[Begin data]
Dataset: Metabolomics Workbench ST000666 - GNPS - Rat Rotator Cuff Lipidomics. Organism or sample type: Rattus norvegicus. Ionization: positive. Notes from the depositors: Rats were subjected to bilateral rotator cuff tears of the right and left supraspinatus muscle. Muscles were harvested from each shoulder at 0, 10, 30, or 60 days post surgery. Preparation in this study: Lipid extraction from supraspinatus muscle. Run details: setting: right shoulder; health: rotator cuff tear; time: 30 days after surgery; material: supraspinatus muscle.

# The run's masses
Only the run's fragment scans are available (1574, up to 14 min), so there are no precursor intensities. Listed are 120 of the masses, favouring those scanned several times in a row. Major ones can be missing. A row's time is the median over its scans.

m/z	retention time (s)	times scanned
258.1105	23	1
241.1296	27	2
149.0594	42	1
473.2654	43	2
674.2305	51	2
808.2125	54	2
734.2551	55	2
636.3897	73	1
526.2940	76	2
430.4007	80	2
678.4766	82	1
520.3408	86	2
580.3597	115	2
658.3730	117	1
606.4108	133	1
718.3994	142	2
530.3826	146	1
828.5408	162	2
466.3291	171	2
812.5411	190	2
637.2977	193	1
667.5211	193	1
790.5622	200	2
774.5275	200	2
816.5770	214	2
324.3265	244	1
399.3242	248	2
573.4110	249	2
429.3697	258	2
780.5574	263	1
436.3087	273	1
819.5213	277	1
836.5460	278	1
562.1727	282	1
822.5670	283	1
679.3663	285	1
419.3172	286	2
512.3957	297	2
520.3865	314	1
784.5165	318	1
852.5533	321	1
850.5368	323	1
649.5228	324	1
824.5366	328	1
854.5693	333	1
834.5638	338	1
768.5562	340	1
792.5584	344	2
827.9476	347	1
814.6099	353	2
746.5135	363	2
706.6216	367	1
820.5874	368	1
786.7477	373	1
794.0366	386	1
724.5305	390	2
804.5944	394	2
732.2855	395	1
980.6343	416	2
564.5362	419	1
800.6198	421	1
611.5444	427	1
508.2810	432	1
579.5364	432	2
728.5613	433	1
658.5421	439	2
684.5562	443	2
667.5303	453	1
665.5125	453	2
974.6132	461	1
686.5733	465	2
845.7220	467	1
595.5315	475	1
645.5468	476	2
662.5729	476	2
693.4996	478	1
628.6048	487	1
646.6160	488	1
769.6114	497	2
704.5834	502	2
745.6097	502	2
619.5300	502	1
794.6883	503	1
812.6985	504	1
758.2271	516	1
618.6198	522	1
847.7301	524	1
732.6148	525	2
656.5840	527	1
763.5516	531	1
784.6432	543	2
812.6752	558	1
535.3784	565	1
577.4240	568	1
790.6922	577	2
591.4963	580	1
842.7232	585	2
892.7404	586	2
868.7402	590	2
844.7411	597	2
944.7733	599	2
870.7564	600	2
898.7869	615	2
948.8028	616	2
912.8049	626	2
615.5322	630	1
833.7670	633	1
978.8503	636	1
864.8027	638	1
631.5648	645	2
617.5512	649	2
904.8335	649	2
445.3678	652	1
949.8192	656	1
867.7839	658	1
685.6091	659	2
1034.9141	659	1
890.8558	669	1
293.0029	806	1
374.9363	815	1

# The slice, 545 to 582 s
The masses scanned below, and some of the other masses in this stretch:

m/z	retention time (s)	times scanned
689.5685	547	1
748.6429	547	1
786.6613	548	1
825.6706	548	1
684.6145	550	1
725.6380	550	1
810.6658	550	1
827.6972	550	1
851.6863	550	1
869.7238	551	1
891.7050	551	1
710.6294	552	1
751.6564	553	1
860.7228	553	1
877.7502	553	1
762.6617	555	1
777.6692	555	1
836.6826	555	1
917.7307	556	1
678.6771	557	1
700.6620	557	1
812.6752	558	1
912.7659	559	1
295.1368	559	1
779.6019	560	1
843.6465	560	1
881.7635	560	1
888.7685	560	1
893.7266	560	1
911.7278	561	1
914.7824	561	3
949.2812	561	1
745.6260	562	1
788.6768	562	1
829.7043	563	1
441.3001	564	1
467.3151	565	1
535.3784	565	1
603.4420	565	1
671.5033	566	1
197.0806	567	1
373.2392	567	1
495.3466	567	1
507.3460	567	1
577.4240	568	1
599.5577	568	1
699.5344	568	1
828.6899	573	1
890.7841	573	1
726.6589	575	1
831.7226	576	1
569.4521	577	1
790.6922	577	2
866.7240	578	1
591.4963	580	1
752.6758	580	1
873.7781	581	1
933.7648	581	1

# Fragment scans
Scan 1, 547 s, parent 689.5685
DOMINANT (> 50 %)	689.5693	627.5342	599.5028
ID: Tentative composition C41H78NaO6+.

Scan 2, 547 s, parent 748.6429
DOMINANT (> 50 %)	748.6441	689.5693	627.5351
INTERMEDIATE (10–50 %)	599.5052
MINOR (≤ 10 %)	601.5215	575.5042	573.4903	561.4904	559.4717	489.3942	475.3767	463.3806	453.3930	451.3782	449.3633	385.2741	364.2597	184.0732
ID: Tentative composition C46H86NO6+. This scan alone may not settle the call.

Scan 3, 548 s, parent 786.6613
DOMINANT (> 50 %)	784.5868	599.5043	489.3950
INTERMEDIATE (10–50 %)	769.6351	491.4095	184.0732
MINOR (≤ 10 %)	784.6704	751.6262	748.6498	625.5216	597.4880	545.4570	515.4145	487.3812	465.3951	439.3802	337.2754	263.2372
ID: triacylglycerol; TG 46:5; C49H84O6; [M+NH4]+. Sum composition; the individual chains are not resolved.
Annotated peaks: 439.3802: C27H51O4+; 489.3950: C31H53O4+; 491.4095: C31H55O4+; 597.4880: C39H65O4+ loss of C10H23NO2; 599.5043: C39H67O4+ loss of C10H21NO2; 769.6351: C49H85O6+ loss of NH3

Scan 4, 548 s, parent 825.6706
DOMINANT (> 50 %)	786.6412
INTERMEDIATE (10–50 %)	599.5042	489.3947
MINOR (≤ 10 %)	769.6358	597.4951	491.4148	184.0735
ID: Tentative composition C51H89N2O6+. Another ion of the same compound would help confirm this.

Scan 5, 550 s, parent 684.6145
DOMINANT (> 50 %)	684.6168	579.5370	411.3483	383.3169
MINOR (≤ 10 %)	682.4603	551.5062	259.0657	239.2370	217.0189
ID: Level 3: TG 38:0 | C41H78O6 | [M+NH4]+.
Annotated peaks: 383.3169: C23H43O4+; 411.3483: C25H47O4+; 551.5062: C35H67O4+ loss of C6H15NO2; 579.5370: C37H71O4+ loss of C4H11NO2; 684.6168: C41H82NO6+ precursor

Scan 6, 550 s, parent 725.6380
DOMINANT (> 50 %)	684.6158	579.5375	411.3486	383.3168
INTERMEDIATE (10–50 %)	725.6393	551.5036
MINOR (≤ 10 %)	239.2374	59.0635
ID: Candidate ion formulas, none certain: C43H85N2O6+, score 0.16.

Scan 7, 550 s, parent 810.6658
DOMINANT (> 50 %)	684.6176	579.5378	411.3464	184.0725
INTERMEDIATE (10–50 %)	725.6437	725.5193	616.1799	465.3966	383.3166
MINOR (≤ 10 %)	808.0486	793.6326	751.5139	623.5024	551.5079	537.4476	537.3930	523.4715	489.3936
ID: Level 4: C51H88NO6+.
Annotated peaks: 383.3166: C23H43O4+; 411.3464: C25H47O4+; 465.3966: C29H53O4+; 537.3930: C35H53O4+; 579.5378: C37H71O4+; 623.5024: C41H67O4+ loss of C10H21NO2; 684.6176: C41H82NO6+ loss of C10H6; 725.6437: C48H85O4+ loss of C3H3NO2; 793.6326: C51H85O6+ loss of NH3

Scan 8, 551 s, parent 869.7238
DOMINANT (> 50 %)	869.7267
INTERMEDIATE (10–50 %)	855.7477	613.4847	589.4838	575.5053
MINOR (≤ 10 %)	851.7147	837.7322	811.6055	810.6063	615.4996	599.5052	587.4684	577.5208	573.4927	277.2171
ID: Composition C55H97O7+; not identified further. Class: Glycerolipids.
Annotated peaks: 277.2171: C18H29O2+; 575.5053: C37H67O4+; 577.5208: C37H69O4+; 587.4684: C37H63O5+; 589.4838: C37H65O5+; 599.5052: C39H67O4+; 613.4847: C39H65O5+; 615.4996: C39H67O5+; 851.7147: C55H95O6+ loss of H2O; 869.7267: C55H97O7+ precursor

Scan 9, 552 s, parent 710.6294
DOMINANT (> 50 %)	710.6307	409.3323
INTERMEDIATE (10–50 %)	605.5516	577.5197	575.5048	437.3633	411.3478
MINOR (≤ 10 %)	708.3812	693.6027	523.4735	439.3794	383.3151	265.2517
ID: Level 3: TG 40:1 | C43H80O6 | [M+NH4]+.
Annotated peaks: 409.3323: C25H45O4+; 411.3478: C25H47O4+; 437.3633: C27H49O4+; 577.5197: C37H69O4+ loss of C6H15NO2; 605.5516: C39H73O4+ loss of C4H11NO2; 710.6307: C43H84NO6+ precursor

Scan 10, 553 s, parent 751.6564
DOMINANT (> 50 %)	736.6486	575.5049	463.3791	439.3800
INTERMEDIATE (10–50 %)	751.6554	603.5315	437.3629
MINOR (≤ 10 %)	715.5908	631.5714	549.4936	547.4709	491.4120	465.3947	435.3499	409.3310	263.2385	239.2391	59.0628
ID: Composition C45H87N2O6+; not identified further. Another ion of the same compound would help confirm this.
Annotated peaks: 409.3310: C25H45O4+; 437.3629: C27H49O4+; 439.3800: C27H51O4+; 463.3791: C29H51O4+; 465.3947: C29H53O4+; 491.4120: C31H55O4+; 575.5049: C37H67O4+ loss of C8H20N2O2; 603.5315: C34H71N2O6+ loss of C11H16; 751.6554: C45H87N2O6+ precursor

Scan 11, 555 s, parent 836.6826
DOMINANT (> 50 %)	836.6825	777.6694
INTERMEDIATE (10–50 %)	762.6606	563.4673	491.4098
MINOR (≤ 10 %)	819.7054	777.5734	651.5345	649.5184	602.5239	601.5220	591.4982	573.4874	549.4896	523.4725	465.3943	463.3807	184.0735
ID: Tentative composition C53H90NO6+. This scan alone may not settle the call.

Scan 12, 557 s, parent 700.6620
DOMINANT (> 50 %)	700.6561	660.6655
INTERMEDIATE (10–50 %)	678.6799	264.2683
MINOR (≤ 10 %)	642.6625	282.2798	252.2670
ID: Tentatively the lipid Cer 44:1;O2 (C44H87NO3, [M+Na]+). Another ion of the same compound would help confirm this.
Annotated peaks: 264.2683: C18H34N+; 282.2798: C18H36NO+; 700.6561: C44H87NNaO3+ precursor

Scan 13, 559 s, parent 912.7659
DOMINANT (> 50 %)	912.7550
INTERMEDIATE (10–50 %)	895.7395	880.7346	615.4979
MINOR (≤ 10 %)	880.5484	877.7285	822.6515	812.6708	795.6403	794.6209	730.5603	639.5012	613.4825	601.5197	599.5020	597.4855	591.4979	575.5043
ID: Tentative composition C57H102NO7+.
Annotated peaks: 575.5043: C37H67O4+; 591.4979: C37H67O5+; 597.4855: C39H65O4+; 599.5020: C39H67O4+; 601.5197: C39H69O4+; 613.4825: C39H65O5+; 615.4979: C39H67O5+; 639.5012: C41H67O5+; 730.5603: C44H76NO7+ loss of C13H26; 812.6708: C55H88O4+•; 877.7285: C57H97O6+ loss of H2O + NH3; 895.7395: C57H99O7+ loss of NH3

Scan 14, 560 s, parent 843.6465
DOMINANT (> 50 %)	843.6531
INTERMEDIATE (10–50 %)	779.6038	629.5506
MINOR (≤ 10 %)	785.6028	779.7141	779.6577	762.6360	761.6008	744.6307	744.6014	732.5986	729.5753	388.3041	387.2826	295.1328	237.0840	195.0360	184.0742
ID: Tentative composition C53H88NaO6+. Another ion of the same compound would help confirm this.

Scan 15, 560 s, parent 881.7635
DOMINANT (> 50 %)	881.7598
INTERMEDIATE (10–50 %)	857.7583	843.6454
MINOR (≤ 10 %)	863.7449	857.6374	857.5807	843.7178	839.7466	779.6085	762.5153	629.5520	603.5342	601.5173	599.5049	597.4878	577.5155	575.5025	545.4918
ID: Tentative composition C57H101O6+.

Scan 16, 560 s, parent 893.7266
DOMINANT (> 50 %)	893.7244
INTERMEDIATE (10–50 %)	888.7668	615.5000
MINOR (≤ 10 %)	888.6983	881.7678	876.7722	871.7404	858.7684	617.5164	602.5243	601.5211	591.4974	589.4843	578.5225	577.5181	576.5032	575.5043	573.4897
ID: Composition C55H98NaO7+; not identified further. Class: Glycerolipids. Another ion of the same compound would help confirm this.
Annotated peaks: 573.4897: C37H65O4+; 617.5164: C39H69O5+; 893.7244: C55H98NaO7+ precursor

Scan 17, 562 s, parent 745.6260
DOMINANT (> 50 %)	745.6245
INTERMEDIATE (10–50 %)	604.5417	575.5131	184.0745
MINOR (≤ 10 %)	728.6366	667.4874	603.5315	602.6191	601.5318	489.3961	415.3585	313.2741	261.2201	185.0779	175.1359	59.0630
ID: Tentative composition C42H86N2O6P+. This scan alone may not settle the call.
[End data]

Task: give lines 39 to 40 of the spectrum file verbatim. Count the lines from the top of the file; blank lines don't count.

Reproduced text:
822.5670	283	1
679.3663	285	1